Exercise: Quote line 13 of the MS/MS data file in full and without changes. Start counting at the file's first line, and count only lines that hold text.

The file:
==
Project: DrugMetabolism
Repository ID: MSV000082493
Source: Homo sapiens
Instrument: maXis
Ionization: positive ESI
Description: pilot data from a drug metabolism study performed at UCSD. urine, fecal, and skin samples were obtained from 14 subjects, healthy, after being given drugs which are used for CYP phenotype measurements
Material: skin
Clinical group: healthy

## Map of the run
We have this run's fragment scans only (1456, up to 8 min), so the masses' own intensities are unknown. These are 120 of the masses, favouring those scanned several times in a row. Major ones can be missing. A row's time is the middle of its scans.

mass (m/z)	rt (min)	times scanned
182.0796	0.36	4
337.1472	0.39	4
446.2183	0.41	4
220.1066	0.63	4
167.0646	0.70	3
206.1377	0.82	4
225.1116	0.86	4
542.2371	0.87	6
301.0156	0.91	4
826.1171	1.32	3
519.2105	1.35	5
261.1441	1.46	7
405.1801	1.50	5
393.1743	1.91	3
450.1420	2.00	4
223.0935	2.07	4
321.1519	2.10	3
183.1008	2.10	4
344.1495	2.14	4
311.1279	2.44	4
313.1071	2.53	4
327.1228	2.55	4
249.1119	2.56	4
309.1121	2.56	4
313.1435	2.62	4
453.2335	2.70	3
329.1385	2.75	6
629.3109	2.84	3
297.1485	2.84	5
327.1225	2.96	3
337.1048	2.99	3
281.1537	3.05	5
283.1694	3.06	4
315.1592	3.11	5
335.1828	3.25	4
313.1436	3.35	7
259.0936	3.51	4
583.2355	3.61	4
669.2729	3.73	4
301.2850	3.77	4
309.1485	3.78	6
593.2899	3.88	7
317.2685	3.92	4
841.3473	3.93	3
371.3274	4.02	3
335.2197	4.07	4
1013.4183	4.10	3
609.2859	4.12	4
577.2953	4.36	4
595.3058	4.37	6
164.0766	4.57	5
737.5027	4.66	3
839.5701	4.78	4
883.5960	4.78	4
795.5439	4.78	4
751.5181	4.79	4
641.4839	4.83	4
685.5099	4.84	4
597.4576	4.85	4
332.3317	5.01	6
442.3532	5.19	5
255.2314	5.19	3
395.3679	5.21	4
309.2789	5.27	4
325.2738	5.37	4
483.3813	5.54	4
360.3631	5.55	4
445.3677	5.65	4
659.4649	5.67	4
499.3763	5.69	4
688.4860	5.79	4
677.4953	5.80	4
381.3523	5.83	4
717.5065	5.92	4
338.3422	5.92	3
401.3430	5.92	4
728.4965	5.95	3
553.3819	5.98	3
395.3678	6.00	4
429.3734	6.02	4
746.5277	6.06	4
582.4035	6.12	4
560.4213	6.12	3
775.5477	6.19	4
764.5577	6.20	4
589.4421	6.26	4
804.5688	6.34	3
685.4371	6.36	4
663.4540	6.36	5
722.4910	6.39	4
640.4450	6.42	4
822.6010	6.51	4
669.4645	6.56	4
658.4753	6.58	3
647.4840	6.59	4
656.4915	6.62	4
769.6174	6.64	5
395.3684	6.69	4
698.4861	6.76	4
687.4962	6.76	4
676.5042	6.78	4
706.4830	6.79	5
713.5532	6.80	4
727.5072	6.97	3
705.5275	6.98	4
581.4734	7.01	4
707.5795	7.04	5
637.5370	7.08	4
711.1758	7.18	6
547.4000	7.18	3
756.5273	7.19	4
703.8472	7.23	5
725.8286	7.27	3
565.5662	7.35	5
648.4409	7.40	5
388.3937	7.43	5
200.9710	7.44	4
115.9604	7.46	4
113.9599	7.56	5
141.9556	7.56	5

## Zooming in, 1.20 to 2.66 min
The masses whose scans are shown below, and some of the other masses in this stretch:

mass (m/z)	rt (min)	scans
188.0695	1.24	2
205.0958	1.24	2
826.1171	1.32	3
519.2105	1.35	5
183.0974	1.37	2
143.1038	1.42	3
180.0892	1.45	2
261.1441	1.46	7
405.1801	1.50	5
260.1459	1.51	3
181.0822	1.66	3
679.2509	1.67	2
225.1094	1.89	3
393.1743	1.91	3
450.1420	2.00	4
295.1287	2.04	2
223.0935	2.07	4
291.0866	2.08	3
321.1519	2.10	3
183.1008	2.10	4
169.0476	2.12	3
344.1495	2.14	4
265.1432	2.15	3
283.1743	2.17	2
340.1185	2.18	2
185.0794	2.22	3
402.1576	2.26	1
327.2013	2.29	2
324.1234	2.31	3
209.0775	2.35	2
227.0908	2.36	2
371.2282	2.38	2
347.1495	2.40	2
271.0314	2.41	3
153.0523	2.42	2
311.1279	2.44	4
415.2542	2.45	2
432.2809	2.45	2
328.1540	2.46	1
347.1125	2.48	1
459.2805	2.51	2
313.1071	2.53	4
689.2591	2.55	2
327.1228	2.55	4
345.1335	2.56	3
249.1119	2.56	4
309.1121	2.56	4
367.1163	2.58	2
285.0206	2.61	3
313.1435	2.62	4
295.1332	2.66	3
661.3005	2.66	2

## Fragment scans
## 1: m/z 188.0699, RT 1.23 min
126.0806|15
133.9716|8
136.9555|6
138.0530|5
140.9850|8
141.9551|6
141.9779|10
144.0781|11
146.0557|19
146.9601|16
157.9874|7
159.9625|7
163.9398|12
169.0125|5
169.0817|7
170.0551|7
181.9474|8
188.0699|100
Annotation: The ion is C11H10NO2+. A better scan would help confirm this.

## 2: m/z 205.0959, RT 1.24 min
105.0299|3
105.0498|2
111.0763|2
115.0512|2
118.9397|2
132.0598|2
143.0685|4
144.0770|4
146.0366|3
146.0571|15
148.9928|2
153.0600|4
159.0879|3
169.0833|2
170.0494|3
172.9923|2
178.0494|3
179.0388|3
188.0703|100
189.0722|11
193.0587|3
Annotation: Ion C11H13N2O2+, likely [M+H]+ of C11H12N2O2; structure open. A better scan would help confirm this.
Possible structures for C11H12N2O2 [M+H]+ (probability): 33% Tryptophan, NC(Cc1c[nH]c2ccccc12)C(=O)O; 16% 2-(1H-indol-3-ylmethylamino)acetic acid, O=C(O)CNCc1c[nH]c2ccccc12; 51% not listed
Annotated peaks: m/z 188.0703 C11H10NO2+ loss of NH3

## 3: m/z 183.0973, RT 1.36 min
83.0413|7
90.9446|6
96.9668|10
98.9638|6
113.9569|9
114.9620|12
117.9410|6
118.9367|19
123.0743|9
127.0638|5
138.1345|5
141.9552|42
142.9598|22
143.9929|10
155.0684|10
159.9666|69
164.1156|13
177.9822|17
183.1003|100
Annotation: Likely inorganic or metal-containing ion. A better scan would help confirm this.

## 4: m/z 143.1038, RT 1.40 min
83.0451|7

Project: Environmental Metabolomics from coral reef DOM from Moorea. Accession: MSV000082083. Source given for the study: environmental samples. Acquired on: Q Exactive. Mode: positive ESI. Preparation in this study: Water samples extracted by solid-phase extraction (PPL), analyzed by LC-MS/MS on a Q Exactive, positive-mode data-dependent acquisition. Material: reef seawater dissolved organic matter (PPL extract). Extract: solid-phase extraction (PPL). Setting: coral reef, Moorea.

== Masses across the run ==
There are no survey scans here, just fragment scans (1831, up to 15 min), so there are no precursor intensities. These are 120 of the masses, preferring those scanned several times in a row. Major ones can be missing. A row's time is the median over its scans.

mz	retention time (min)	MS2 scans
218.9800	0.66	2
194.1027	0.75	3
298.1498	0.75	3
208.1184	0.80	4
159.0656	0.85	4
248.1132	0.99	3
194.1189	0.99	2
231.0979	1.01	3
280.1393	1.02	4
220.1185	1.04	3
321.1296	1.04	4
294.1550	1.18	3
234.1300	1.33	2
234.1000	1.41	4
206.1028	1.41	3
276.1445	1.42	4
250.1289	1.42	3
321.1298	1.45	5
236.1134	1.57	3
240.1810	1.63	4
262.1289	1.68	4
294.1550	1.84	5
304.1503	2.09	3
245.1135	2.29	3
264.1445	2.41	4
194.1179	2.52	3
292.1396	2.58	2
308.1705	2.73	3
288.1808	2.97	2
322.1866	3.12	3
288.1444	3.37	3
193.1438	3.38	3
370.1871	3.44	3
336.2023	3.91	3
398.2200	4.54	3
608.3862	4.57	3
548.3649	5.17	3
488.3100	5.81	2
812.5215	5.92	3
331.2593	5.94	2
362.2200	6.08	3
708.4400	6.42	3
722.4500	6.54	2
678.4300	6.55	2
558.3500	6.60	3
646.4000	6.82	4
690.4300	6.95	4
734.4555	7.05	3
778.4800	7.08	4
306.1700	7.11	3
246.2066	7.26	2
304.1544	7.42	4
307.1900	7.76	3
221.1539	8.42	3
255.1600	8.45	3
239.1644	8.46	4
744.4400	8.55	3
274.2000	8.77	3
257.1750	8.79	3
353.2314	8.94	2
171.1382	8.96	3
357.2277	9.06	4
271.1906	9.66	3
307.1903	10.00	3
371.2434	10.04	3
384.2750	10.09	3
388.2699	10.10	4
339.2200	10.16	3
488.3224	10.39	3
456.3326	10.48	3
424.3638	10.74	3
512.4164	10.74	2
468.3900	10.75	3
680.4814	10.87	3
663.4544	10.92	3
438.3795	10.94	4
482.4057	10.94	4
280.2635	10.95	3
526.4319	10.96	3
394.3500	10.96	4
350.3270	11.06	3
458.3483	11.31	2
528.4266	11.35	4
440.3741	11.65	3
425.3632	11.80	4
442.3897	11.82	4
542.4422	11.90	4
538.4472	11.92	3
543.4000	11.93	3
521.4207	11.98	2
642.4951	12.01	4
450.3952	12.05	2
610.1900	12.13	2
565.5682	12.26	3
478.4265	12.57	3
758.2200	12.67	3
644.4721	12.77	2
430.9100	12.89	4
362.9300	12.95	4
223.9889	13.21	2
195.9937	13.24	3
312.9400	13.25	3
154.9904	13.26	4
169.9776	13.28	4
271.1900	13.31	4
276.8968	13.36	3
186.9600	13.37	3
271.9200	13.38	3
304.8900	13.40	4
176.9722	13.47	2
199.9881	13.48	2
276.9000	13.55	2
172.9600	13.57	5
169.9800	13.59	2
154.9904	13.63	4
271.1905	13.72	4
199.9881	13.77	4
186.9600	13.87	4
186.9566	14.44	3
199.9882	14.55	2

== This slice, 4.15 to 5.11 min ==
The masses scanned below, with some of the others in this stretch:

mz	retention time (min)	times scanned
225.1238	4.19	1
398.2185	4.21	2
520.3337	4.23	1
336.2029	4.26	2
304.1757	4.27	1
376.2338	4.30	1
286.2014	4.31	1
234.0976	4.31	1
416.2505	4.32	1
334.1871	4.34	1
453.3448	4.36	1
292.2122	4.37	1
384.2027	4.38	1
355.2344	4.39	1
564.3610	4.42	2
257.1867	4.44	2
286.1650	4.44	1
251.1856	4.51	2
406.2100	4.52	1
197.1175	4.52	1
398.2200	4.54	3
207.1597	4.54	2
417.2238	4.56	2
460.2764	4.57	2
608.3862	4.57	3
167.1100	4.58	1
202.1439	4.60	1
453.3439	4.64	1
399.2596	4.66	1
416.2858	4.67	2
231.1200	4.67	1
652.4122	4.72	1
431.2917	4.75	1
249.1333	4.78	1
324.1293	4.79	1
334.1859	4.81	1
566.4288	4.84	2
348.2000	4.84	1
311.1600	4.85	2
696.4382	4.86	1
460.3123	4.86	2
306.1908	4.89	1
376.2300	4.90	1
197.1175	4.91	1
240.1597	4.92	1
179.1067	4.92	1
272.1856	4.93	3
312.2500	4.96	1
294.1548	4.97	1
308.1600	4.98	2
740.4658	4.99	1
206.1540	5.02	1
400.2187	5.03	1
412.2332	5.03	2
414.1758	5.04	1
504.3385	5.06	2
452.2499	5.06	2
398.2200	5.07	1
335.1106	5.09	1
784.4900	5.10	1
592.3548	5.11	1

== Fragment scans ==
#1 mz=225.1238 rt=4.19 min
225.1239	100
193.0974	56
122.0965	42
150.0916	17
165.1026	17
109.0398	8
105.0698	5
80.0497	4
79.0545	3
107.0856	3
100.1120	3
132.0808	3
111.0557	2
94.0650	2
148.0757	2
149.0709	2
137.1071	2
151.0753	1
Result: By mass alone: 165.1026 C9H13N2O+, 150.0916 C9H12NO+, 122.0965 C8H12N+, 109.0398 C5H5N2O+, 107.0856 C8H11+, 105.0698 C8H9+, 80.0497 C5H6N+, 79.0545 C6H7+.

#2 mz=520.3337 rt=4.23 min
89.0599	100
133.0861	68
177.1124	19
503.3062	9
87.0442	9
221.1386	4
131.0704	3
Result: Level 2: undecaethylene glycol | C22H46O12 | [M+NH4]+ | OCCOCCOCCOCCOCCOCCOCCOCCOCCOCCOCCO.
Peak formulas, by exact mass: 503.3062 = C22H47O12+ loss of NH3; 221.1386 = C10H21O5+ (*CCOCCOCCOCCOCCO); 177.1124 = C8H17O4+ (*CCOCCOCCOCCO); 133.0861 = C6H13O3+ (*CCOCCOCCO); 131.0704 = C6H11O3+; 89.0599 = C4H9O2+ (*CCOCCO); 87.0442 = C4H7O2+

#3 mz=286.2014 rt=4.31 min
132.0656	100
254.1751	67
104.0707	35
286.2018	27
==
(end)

337.1472	0.39	4